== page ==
Nature Discovery with Renée! It’s a Bird! It’s a Plane! It’s a…Bubo virginianus?!

Time for an adventure this week with Librarian Renée! Today’s Nature Discovery blog will feature an amazing animal that lives in our neighborhood!

All living organisms adapt to help them to survive and thrive in their environments. Whether it’s how desert plants store water or how humans are built to run for the hunt, adaptations are the processes that help organisms be better suited to their environment. A perfect example of an adaptation are eyes. Check out these two photos:

Notice how the mule deer’s eyes are on the side of its head and the mountain lions are in front (like ours!). You can tell if an animal is a predator or a prey by this handy rhyme, “Eyes on the side, I run and hide! Eyes in front, I like to hunt!” Eye position is an adaptation. Adaptations can be big or small, complex or simple. I think today’s animal has some of the coolest!!

Can you guess who I am?

  • I can see through the darkness with eyes so huge, they are fixed in their sockets and can not move.
  • Though my eyes can’t move, I see all around. My head rotates so I can track any sound.
  • Though my ears can’t be seen, I can hear my prey. I can hear a mouse in the grass 23 meters away!
  • I have no teeth, so I must swallow my food whole. It’s hard to digest the fur and bones of a mole!
  • Though my name says otherwise, those aren’t horns! They are tufts of feathers called Plumicorns!

Can I hear a HOOT HOOT if you guess a Great Horned Owl?!

Great Horned Owl (Bubo virginianus)

The Great Horned Owl is the most common owl found in our area, but as you can see from the above picture, while they are big (they can have a wingspan of close to 5 feet!), they can be hard to see. Their feathers resemble the bark of the trees in which they live. Now is the best time to see them, when the leaves of the trees haven’t fully filled in yet. If you are lucky you might even see a nest and some owlets. Great Horned Owls mate for life and do not typically make nests, but rather reuse the nest of another large bird. They nest in early winter and start incubating their eggs as early as February. In early spring, two to four very fluffy owlets will make their appearance (visitors along Coal Creek Trail have enjoyed watching a pair and their owlets this spring!). These babies will be ready to take a solo flight at eight weeks and will fully leave the nest by fall, using the summer months to perfect their hunting skills.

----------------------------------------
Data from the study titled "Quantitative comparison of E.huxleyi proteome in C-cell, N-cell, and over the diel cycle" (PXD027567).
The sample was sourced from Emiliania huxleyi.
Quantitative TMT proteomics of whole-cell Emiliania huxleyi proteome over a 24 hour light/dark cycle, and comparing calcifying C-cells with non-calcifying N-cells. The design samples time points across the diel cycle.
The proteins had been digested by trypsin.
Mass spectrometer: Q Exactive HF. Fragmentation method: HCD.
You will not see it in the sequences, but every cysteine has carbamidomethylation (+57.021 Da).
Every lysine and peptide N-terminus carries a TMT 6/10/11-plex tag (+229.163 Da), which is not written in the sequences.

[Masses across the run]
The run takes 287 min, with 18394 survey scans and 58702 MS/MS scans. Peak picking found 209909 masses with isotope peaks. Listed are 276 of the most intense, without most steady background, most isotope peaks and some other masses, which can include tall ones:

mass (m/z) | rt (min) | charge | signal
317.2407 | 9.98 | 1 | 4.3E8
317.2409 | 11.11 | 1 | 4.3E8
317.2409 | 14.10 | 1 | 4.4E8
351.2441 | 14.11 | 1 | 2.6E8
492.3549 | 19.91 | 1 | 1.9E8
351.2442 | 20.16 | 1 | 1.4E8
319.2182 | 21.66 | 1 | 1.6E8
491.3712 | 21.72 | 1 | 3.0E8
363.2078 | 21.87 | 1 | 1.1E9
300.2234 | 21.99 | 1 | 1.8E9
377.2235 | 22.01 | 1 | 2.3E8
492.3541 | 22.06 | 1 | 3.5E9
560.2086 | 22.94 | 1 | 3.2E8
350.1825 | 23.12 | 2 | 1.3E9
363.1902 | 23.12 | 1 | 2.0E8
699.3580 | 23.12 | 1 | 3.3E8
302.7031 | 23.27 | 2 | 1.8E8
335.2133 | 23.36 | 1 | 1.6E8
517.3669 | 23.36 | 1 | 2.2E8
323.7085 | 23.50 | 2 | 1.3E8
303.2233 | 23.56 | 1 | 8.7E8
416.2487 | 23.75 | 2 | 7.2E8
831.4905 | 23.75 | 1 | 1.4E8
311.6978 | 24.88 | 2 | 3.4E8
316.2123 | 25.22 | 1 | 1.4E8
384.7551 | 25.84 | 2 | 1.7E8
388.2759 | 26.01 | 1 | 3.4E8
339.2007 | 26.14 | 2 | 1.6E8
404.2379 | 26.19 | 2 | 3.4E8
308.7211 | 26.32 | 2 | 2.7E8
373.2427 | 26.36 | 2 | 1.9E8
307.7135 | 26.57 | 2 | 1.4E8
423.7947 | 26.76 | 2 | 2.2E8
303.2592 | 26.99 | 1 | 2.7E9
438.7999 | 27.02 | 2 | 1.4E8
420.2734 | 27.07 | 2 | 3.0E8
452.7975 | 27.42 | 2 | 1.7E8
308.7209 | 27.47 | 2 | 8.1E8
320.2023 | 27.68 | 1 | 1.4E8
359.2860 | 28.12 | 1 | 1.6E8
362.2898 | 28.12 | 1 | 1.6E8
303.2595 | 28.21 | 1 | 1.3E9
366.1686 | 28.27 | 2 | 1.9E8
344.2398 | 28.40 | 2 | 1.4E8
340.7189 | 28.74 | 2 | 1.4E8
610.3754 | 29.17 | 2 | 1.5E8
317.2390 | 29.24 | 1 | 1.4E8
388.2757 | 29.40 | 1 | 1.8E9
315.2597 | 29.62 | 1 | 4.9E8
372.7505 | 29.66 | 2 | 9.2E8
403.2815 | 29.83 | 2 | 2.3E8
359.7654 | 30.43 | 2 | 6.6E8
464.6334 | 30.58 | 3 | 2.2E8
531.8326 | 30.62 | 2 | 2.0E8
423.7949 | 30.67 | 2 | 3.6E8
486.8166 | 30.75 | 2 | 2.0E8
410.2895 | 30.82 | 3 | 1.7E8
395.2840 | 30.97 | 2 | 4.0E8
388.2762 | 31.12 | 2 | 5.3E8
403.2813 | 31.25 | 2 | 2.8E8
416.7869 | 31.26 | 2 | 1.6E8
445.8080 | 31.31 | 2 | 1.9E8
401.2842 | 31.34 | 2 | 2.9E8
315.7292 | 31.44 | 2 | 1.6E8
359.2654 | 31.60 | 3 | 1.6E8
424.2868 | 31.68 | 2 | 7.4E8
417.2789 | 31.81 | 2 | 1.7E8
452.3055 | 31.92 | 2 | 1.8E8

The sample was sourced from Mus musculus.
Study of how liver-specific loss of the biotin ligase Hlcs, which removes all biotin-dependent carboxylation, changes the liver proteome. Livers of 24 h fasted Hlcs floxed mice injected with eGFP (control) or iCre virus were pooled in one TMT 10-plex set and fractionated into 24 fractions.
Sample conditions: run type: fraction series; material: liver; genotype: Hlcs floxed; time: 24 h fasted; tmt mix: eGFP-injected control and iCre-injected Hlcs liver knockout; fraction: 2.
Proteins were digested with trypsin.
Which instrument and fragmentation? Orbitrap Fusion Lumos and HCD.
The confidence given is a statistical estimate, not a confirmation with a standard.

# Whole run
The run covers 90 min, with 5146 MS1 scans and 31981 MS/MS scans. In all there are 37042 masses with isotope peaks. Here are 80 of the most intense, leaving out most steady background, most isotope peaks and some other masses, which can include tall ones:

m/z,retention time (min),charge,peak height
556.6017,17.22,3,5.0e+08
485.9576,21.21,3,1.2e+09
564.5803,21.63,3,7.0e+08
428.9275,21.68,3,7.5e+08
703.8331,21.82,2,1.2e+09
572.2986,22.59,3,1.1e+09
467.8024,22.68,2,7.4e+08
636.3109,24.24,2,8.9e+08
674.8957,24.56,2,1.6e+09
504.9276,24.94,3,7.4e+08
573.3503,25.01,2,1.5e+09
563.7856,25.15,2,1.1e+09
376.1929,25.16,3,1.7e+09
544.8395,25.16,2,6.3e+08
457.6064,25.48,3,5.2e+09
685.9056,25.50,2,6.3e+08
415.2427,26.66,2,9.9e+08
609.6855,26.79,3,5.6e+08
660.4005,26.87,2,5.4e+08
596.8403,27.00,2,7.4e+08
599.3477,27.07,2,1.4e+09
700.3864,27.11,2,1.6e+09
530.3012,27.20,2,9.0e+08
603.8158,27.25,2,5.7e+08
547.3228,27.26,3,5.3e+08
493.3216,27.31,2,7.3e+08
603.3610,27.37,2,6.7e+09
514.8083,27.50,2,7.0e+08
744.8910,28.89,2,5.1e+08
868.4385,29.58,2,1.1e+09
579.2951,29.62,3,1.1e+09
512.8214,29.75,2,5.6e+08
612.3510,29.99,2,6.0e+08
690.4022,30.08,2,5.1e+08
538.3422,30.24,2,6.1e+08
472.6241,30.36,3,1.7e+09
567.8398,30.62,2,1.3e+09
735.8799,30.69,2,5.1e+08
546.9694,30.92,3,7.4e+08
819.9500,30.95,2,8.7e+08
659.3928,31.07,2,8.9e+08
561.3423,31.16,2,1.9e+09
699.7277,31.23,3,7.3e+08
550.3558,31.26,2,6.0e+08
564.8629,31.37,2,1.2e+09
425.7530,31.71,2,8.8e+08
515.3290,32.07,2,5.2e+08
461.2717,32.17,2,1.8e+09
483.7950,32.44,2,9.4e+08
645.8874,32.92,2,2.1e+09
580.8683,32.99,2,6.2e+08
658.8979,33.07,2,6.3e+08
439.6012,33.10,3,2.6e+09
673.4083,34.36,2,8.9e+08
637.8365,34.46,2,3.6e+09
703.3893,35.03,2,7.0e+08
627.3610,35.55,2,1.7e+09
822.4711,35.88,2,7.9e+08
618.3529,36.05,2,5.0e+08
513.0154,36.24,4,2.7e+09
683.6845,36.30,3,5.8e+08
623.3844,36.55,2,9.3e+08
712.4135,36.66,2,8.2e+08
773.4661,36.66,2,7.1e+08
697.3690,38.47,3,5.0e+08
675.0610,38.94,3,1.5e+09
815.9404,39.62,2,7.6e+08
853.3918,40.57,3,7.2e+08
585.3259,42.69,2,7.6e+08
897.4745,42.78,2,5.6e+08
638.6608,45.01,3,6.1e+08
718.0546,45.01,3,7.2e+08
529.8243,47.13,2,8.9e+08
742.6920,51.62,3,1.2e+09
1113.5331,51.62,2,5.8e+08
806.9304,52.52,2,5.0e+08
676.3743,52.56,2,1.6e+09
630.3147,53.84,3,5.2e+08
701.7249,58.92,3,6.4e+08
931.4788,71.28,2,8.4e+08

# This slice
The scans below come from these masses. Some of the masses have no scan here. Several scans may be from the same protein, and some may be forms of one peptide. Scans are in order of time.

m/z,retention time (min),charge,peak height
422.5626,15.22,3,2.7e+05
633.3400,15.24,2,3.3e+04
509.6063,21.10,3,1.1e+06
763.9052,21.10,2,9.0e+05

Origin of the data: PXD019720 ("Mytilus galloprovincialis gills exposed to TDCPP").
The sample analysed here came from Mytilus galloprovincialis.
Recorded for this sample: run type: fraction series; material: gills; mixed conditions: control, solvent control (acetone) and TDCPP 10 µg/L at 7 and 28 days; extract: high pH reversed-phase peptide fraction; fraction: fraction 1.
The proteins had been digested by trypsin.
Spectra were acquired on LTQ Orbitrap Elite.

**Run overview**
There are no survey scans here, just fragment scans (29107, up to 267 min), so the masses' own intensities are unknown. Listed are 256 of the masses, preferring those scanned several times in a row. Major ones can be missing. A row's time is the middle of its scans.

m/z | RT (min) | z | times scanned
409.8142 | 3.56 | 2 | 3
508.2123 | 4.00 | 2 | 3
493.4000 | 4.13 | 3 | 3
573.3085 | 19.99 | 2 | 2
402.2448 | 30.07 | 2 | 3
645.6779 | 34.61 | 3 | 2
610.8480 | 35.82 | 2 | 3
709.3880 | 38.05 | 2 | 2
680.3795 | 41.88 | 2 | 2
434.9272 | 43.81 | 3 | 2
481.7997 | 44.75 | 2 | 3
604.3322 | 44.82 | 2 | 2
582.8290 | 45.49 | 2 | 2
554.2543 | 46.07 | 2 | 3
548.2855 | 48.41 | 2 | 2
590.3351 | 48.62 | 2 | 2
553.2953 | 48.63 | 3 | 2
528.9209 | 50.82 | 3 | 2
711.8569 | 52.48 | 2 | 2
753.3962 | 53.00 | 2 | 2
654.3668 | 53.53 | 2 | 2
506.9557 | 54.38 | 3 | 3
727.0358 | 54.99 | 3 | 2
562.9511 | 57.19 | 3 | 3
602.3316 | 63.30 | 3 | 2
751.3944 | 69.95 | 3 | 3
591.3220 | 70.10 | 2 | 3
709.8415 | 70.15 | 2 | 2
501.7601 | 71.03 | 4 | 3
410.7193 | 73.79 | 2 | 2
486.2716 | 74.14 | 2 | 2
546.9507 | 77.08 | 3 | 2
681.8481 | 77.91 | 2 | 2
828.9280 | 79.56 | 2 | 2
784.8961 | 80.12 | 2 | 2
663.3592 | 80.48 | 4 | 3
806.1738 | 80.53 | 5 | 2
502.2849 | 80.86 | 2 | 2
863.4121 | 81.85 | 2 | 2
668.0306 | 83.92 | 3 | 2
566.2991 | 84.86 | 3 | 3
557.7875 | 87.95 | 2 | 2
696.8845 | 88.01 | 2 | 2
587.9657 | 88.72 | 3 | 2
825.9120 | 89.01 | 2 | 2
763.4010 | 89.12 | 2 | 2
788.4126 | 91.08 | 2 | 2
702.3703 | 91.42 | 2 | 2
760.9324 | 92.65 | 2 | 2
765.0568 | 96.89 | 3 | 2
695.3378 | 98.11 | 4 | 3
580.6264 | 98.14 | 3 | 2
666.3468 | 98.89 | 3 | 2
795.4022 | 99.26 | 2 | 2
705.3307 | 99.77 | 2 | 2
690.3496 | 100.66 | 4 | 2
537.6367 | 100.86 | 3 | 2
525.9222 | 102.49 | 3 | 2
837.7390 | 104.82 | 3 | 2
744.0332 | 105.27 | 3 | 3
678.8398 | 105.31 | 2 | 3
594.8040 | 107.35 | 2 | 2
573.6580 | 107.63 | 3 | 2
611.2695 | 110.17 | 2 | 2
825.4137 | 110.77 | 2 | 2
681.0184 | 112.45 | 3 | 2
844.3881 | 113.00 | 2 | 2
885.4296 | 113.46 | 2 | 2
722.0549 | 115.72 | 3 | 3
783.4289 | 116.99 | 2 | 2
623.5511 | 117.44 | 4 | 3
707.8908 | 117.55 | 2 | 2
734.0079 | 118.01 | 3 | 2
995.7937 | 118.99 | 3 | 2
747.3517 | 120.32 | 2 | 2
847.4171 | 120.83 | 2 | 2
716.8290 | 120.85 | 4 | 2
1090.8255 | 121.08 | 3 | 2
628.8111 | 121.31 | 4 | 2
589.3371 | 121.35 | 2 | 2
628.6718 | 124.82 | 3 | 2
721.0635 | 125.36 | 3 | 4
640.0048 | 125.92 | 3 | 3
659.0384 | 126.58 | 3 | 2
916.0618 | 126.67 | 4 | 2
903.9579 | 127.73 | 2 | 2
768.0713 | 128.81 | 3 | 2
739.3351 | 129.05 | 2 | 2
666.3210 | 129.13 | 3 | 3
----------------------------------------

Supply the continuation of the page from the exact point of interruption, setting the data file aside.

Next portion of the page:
Great Horned Owlets

Great Horned Owls are very successful in our area because of the abundance of food. Their diet consists of mice, rabbits, prairie dogs, chickens, fish, Canada geese, cats, and even skunks. Like many owls, the Great Horned Owl is a nocturnal hunter, meaning it hunts mostly at night and it owes its success as a nighttime hunter to some clever adaptations. In the case of the Great Horned Owl, the eyes are its superpower!

Great Horned Owl Skull